Reply
  • criter - Saturday, November 17, 2012 - link

    121117
    Intel is a semiconductor company first; and a microprocessor company second ($13.5B revenue [#3.8B quarter])
    used to make a living making memory chips (dram) until they became commoditized by Japanese rivals in the 1980s and margins plunged, now volume produced microprocessors happen to be the most profitable;
    makes more useable chips per $5B-300mm & $7B-450mm/+40to120% extra chips wafer fabs, (90% yield range vs 60 to 80% rivals), moving to 22nm geometries, 14nm by 4q13;
    Chips take about 3 months to make and they are put through more than 300 separate processes
    intel atom vs brit arm (less pwr & customizable, 98% of cellphones since 2005 have had arms in them) for touch panel (w8) mobile/cell phone/tablet mkt
    i3 55W ceiling...

    amd Piledriver (x86 architecture) retail Oct 2012, 4c, 8c, L2&3 16MB, am3+, ddr3, dx11, 32nm; 1st gen Zambezi; (pdriver performs +15% than bulldozer;)
    FX4300 8MB/95w, 3.8GHz, $131, 4c
    FX6300 14MB/95w, 3.5GHz, $176, 6c
    fx8320 16MB/125w, 3.5GHz, $242, 8c
    fx8350 16MB/125w, 4GHz, $253, 8c
    K10 4q07 (phenom x4/IIx3/IIx4, gen3 Opteron), K8 2q03 (Athlon 64/64x2, Sempron 64), k7 3q99 (Athlon/xp, Duron, Sempron)
    ?Trinity apu (AcceleratedProcessingUnit, pdriver) architecture (2gen x86 cores) Oct 1, integrated gpu, 'fusion' fm2 formfactor (previous llano use fm1 socket), dx11 (shader5), (radion A4-7480 to A10-7660 hd gpu)

    Merom mobile arch (1q06, 667-800MT/s, 35W, bga479, socketM&P; updated 65nm [fab] Yonah core P6[pentium pro '95]) marked Intel’s acknowledging that the Pentium 4 (netburst arch) was not a viable long term solution because power efficiency is crucial to success;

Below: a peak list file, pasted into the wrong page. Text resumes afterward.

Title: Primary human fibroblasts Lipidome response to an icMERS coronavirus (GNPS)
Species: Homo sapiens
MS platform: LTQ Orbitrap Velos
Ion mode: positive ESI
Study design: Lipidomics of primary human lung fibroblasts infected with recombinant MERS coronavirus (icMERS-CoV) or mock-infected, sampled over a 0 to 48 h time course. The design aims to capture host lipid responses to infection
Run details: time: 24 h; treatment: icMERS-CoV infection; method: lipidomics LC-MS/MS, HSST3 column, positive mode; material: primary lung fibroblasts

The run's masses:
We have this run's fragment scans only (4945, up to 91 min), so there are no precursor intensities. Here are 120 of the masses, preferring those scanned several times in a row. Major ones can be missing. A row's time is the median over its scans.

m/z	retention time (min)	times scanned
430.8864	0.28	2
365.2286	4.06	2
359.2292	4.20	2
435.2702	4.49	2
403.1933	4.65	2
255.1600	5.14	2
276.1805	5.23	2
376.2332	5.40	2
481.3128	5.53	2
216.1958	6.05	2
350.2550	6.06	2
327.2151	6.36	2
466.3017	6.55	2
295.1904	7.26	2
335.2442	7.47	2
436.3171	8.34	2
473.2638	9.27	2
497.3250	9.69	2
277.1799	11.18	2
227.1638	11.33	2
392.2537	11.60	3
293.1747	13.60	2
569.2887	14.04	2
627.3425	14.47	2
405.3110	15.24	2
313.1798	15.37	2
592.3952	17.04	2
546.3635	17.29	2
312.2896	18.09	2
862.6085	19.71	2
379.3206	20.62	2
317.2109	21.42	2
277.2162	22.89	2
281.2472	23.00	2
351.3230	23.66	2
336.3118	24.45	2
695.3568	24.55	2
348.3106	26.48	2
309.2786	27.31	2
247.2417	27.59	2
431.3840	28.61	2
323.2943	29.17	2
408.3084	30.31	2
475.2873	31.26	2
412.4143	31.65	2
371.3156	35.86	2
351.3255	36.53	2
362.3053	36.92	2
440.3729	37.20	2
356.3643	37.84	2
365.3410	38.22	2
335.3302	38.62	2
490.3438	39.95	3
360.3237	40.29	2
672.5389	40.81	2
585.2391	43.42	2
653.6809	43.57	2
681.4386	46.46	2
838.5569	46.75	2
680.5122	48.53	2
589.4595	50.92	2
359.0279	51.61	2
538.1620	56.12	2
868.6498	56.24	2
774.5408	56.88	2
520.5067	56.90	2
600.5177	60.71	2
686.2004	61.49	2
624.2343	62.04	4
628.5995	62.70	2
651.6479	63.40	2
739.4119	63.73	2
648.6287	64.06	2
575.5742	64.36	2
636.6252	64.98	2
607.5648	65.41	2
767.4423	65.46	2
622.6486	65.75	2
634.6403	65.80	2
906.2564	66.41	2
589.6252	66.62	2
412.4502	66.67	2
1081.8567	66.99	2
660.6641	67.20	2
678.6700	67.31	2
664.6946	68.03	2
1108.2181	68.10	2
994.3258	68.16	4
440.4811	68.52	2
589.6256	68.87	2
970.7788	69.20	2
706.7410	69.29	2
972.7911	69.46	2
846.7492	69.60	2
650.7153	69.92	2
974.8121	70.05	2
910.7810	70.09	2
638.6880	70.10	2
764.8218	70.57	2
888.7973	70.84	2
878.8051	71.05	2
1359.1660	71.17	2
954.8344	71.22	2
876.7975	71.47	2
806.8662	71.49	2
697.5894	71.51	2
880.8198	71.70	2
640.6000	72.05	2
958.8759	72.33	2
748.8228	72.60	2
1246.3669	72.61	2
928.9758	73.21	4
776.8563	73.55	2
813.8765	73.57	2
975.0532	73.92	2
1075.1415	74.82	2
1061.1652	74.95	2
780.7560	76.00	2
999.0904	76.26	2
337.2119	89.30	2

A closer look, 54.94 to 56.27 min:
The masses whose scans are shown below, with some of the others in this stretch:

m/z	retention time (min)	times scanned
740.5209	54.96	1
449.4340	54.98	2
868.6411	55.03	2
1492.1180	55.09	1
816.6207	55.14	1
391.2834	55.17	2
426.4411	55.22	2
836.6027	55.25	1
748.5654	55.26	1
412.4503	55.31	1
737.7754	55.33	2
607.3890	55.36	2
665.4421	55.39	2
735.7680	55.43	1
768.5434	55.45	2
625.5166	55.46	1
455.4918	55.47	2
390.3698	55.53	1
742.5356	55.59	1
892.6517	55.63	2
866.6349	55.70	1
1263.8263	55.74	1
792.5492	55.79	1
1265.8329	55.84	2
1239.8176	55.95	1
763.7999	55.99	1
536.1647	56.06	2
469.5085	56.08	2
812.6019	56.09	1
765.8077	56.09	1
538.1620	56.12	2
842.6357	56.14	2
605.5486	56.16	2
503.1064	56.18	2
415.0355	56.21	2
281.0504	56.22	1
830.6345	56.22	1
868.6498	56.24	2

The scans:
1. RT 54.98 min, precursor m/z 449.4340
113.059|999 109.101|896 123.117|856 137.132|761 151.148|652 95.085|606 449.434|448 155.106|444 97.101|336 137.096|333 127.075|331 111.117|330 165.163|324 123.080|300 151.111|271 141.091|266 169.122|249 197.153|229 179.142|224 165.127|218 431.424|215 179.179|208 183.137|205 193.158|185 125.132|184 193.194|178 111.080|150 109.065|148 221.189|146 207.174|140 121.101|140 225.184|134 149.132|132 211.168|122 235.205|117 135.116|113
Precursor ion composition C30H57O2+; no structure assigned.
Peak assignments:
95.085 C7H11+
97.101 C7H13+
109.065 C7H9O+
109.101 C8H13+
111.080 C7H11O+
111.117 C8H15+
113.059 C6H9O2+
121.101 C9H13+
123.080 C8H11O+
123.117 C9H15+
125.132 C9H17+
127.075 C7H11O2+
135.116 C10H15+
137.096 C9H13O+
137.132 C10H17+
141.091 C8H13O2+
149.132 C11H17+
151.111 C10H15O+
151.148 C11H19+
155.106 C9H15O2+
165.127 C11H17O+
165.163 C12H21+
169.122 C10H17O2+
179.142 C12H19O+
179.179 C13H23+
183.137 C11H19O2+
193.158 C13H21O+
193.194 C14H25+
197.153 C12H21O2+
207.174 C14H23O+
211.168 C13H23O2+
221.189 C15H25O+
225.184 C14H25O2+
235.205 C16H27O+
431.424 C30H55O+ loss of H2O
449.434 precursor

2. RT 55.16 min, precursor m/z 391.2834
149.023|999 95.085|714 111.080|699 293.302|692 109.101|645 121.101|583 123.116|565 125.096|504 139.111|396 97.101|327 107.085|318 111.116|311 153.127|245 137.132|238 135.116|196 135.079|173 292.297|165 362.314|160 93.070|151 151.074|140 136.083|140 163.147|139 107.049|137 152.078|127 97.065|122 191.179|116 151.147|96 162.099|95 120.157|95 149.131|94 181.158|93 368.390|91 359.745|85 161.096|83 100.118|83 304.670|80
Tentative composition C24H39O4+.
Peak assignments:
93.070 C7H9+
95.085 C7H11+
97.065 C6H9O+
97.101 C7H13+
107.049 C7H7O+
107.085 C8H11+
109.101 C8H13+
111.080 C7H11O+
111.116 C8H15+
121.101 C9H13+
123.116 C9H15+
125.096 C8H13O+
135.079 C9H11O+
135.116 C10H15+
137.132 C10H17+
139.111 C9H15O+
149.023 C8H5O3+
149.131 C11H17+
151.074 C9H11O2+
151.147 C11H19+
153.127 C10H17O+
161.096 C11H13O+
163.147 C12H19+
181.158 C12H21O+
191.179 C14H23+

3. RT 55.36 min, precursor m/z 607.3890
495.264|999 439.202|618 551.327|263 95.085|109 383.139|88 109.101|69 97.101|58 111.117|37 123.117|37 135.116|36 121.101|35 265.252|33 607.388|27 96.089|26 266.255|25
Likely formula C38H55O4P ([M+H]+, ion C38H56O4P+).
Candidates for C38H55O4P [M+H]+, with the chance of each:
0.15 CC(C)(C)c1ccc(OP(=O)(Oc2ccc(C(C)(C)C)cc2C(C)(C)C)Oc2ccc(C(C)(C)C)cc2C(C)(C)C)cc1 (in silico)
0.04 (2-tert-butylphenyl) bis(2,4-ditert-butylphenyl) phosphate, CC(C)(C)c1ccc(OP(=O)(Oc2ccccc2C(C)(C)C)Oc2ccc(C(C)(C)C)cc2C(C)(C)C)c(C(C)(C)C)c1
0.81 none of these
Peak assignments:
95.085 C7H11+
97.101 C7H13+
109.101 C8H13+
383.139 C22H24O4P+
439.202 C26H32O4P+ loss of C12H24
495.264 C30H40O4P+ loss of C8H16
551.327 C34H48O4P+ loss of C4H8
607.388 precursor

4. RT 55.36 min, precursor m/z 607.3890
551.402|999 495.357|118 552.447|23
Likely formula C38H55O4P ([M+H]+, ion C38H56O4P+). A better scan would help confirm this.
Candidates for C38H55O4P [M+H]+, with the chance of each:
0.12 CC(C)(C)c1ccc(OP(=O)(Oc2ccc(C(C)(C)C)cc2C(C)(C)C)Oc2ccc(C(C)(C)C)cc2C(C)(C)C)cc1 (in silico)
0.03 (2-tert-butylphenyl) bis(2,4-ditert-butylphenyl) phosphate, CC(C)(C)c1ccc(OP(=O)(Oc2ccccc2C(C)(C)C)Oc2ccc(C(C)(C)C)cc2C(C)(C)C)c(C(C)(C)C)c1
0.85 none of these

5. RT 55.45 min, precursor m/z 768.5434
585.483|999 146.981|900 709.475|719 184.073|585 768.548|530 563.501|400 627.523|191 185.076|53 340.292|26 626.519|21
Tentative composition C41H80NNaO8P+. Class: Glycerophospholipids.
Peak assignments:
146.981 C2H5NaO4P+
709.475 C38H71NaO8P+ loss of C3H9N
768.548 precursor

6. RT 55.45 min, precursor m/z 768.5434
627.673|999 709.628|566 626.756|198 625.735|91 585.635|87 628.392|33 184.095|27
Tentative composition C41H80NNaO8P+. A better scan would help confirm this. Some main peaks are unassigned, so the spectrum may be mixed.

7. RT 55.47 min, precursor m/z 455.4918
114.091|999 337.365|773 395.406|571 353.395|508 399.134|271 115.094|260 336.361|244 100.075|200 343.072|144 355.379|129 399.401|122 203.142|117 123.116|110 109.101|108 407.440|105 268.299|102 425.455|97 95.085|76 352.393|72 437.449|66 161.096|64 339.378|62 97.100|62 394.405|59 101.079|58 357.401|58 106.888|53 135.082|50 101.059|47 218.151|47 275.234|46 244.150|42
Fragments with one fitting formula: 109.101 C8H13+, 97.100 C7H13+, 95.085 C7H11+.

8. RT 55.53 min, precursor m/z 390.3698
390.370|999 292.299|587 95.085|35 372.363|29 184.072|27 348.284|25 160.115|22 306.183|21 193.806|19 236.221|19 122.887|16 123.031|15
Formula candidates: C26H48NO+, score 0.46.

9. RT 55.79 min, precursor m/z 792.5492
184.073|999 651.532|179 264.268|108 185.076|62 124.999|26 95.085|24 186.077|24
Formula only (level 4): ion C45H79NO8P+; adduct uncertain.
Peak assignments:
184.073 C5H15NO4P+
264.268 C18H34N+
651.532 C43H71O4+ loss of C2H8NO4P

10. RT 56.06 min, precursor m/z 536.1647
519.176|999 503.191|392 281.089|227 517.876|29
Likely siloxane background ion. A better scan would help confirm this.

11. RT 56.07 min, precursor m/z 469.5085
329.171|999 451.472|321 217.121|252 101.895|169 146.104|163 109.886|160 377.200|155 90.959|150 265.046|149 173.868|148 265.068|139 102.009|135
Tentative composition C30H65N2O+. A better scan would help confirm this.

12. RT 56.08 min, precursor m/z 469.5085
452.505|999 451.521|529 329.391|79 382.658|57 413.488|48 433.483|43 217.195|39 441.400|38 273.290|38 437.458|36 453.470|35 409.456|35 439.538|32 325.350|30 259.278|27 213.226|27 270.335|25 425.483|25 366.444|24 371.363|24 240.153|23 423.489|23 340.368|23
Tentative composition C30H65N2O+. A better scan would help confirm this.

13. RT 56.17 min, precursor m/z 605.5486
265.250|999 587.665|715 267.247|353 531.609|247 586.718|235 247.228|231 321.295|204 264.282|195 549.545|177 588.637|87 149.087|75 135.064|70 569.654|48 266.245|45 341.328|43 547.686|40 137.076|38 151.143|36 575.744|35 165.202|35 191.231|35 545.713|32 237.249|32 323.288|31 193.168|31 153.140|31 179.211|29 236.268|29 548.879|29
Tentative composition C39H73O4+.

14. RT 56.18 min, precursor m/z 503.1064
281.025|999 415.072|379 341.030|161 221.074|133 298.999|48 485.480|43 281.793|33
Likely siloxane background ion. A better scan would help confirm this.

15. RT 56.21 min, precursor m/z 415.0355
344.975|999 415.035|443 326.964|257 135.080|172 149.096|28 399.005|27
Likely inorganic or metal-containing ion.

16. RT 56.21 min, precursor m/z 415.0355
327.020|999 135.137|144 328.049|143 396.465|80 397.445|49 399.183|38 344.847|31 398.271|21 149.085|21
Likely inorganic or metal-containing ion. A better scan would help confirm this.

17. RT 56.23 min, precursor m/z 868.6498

65nm Conroe desktop (core2 quad, 800 MT/s, 65W, lga775); Woodcrest (lga771) 1333 scaled down to 1066MT/s workstation (40W@1.6-1.86GHz, 80W 3GHz), server(xeon socket604&lga771);
    differing socket(M,P,T,fcbga), bus speed and pwr consumption; the identical Core microarchitecture was designed by Israel's Intel Israel (IDC) team;
    stepping represent incremental improvements but also different sets of features like cache size and low power modes;
    Nehalem 45nm (16pipeline), Westmere 32nm; Sandy bridge 32nm, ivy bridg 22nm; Haswell 22nm, Broadwell 14nm; Skylake 14nm, Skymont 10nm;
    sandy bridge 32nm integrated x86 microprocessor as SoC (cpu/gpu+last lvl cache+sys I/O) vs amd bulldozer
    intel haswell dual-threaded, out-of-order cpu arch 22nm FinFET, (high end tablets, low pwr)
    theoretical peak performance for Haswell is over double that of Sandy Bridge, twice the FLOP/s, cache bandwidth doubled, vs '13 amd Steamroller core & w8;
    Reply
  • g101 - Wednesday, November 21, 2012 - link

    What is this pile of copy/pasted shit? Reply
  • Principle - Thursday, November 29, 2012 - link

    Why is it that every review I see, no one uses the RAM that the CPU memory controller is rated for? Or in overclocking, did you see what a RAM overclock added?

    Just because your Intel chip may not perform any better with 1333, 1600, or 1866, doesnt mean you dont run your AMD chip with the 1866 its rated for. I see this all over the review sites. You dont have to use the same RAM in both systems for a comparison of CPU performance. RAM choice is designed into the CPU, and has an affect.
    Reply
  • ThaSpacePope - Monday, December 03, 2012 - link